As demand for chicken products rises, and the meat industry addresses anti-competitive behavior, Sanderson Farms Inc. is reportedly exploring a sale.
POSSIBLE SANDERSON SALE
Sanderson Farms tapped Centerview Partners for advice on its potential sale and has attracted interest from suitors including agricultural investment firm Continental Grain Co., which owns a smaller chicken processor, people familiar with the matter said, according to a report from The Wall Street Journal (June 21). The process may not result in a sale.
The company had a market value of around $3.5 billion as of June 21, and a buyer would be expected to pay a premium to that.
A deal with Continental would merge Sanderson with Georgia-based Wayne Farms LLC, a poultry producer owned by Continental. The merger would form a company producing about 15% of the country’s chicken meat. Currently, No. 2 player Pilgrim’s Pride produces about 16% of the national total.
ADDRESSING ANTI-COMPETITIVE BEHAVIOR
The news of Sanderson’s possible sale comes as the U.S. meat processing industry faces intensified oversight.
U.S. Agriculture Secretary Tom Vilsack recently signaled his support for a proposal that would establish a special investigator tasked with rooting out anti-competitive practices in both the meat and poultry industries. Sen. Mike Rounds (R-SD), Sen. Charles Grassley (R-IA), and Sen. Jon Tester (D-MT) came together to develop the legislation, reported Reuters (June 15).
The legislation was drafted in the wake of the ransomware attack on JBS SA, but also addresses supply shortfalls experienced at the beginning of the COVID-19 pandemic.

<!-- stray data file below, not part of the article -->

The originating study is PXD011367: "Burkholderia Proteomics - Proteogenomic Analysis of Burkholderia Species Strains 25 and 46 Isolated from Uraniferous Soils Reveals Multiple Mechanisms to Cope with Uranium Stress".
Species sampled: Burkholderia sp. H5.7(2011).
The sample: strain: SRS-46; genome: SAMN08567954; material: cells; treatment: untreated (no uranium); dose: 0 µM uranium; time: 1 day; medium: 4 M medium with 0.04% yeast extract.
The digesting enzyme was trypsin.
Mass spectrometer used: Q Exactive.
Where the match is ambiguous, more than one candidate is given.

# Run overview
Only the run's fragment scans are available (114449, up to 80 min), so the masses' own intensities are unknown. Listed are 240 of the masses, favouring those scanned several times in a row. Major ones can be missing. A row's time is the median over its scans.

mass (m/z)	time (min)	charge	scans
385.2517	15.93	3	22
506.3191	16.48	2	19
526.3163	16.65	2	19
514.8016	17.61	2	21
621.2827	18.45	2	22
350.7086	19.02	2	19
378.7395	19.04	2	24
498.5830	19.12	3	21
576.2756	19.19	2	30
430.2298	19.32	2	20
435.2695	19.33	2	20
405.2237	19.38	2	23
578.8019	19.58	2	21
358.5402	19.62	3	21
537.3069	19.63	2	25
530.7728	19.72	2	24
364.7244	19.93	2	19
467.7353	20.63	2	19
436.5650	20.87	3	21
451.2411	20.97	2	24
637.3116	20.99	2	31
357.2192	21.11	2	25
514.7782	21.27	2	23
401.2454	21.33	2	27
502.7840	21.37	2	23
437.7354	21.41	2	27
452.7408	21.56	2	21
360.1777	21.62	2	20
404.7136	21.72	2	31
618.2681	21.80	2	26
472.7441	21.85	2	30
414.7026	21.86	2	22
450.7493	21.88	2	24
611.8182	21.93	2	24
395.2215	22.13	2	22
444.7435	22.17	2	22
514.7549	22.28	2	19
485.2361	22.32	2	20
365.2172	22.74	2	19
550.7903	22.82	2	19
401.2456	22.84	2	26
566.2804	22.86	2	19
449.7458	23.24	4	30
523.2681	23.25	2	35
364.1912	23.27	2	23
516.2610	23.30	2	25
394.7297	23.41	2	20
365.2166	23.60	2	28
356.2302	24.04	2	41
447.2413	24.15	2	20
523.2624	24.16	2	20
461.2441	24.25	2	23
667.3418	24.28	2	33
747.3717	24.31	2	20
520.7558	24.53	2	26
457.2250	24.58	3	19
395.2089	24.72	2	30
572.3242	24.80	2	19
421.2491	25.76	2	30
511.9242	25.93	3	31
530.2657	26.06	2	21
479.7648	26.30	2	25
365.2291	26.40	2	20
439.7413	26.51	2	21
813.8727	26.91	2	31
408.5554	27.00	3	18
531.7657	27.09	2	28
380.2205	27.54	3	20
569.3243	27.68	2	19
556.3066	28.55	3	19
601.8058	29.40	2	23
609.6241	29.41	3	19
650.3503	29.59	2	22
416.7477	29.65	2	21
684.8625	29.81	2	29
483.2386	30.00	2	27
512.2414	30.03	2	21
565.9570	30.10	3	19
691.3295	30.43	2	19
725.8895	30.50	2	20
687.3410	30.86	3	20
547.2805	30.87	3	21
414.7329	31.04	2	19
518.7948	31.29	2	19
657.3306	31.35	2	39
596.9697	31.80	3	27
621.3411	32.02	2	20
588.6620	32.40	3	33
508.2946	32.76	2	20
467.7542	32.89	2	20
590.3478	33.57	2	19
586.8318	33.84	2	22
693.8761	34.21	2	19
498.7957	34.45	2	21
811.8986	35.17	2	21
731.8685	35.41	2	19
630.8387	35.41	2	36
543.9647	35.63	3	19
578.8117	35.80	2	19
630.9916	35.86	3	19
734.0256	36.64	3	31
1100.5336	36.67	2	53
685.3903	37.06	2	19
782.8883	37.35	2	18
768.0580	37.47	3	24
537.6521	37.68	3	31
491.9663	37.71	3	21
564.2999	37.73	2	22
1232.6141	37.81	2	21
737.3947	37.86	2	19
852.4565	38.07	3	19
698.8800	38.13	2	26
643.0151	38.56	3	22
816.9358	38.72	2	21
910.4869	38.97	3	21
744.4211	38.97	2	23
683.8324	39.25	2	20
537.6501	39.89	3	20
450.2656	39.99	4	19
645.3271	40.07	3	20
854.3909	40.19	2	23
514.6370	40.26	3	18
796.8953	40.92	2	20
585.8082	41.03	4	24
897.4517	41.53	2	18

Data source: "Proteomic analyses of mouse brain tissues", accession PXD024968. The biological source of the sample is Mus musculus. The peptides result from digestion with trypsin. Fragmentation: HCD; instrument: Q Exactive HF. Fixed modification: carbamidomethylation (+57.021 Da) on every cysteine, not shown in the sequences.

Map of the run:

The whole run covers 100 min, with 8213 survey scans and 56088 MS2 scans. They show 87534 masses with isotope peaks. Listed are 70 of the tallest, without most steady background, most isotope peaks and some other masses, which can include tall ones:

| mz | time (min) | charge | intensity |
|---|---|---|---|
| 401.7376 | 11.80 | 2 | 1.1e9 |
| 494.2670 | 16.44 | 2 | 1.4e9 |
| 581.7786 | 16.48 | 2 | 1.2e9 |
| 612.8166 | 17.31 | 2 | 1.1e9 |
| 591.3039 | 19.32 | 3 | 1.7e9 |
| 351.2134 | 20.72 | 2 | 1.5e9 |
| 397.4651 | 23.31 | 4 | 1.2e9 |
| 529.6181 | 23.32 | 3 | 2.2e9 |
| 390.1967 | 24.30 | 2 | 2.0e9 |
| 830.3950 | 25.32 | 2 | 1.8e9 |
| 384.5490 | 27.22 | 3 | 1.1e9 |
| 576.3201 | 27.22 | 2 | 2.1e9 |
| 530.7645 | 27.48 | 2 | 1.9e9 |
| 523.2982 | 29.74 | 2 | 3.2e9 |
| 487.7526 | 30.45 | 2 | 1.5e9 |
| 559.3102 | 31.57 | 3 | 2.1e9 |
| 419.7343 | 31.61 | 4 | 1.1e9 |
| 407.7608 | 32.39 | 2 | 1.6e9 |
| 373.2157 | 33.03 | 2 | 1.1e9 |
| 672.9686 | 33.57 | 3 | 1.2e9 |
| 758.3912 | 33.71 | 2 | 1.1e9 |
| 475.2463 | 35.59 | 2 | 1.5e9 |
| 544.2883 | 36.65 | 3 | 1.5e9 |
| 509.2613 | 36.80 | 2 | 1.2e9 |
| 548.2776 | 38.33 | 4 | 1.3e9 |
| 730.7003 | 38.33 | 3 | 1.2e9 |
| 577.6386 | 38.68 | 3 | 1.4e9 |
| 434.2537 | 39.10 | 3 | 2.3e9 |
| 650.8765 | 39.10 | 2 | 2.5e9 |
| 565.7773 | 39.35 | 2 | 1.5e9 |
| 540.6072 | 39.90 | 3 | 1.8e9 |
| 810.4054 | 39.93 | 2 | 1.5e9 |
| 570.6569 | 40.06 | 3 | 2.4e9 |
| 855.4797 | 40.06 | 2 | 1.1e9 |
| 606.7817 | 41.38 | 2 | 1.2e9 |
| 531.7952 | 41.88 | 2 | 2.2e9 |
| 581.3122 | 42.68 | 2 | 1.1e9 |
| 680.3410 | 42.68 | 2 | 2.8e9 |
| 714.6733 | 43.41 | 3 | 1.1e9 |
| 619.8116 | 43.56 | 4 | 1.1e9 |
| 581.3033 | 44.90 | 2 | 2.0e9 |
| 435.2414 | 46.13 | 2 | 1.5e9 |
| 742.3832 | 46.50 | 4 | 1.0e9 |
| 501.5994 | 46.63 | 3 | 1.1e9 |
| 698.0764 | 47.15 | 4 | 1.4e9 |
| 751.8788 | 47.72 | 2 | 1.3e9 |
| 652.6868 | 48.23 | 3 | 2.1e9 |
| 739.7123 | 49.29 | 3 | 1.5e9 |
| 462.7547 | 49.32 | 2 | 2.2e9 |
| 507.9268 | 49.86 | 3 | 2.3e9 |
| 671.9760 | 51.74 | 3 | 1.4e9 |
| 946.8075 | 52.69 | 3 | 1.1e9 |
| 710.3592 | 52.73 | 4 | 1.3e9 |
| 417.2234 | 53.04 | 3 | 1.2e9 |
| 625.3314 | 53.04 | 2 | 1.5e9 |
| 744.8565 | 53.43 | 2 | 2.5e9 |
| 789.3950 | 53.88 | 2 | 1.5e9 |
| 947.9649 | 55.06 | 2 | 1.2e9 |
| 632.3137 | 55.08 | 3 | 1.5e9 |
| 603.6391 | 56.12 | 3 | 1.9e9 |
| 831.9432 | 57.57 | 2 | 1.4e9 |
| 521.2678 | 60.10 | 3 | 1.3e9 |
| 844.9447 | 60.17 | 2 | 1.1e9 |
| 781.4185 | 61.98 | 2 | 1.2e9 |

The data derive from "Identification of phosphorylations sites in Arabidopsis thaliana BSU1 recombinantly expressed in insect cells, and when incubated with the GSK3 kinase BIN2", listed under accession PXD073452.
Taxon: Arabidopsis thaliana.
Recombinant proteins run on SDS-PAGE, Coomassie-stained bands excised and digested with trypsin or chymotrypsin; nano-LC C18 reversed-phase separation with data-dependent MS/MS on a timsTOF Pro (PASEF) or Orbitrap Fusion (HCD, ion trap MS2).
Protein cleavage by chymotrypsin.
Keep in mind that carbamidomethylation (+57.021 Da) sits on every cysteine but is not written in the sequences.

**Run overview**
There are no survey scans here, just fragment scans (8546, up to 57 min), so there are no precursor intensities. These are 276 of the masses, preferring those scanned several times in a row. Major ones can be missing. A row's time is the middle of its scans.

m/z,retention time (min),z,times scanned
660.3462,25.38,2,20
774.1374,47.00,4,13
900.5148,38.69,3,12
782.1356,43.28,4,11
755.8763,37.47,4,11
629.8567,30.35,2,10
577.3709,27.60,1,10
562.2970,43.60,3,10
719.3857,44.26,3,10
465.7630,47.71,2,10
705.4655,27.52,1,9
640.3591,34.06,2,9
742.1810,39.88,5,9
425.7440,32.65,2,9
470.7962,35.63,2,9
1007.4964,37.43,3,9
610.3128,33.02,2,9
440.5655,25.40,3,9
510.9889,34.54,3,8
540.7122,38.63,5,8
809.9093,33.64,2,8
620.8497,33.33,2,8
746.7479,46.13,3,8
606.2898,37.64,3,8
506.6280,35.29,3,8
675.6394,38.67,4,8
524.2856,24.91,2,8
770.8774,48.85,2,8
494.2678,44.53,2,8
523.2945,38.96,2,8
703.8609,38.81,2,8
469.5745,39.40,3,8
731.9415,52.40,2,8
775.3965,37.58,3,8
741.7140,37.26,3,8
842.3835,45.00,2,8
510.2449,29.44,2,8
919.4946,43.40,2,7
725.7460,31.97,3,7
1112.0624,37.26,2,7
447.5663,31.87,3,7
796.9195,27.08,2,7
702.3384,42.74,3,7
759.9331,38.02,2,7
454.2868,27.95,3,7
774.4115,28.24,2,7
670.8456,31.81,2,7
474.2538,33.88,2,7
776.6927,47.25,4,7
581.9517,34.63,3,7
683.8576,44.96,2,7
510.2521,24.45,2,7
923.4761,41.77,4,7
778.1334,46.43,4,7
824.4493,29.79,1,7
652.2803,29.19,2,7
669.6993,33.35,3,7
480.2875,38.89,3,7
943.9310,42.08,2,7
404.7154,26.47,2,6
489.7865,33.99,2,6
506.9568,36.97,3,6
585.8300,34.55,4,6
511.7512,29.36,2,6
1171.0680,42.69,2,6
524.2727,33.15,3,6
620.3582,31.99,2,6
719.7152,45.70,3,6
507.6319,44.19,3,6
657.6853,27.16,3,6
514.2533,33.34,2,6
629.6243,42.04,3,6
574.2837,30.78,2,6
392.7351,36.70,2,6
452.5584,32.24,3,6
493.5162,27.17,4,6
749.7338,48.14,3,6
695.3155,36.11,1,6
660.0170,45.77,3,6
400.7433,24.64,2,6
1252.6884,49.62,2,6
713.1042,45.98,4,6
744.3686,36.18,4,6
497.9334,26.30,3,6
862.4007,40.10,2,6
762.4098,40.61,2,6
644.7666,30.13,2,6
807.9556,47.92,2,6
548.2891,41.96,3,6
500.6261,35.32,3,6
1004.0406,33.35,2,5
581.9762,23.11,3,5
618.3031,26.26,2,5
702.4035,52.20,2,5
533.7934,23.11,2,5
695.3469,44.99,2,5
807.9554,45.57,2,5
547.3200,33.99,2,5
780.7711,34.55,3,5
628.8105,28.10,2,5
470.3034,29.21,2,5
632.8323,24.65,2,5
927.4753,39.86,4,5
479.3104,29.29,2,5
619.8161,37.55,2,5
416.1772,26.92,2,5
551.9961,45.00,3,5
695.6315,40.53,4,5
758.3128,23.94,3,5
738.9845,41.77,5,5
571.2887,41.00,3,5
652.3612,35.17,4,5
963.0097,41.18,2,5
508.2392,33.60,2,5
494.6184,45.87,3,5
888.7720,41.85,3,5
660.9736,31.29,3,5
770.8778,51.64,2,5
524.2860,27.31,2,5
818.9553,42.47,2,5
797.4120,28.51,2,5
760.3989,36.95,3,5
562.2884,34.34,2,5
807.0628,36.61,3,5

USDA noted COVID-19 upended the traditional red meat supply chain in a recent report. The agency said daily capacity was down as much as 45% at beef and hog facilities in May 2020 as producers contended with spreading COVID-19 in their facilities.
“Capacity utilization fell significantly at pork and beef packing plants due to shutdowns or downs related to COVID-19. This meant decreased supplies of prepared meats entering wholesale and retail markets…The net effect of these COVID-19 impacts was to increase wholesale and retail meat prices, decrease upstream prices of livestock, and thus increase the price spread between meat and livestock,” the report read.
Additionally, price-fixing scandals have affected both seafood and poultry producers in recent years. Most recently, Tyson Foods, Perdue Farms, Pilgrim’s Pride, and Sanderson Farms were all named as defendants in a suit brought by Chick-fil-A that alleged price fixing that began in 2016. Major tuna producers have also been contending with price-fixing allegations for years.
The North American Meat Institute, which represents meat companies, is pushing back against tighter regulations for the industry, reported The Wall Street Journal (June 21).
Mark Dopp, the group’s head of regulatory affairs, said the USDA’s planned rules would narrow farmers’ options to sell livestock, enable frivolous lawsuits and potentially boost supermarket prices for burgers and chicken breasts.
Meanwhile, other farmers have been pushing the USDA and federal lawmakers to strengthen protections for farmers who raise poultry for meatpackers. Under the current tournament system, farmers compete against one another on payment, with the most successful earning more for their chickens, while less productive farmers earn lower pay.
Andy Green, the USDA’s senior adviser for fair and competitive markets, said the USDA intended to change that system, though he declined to specify how.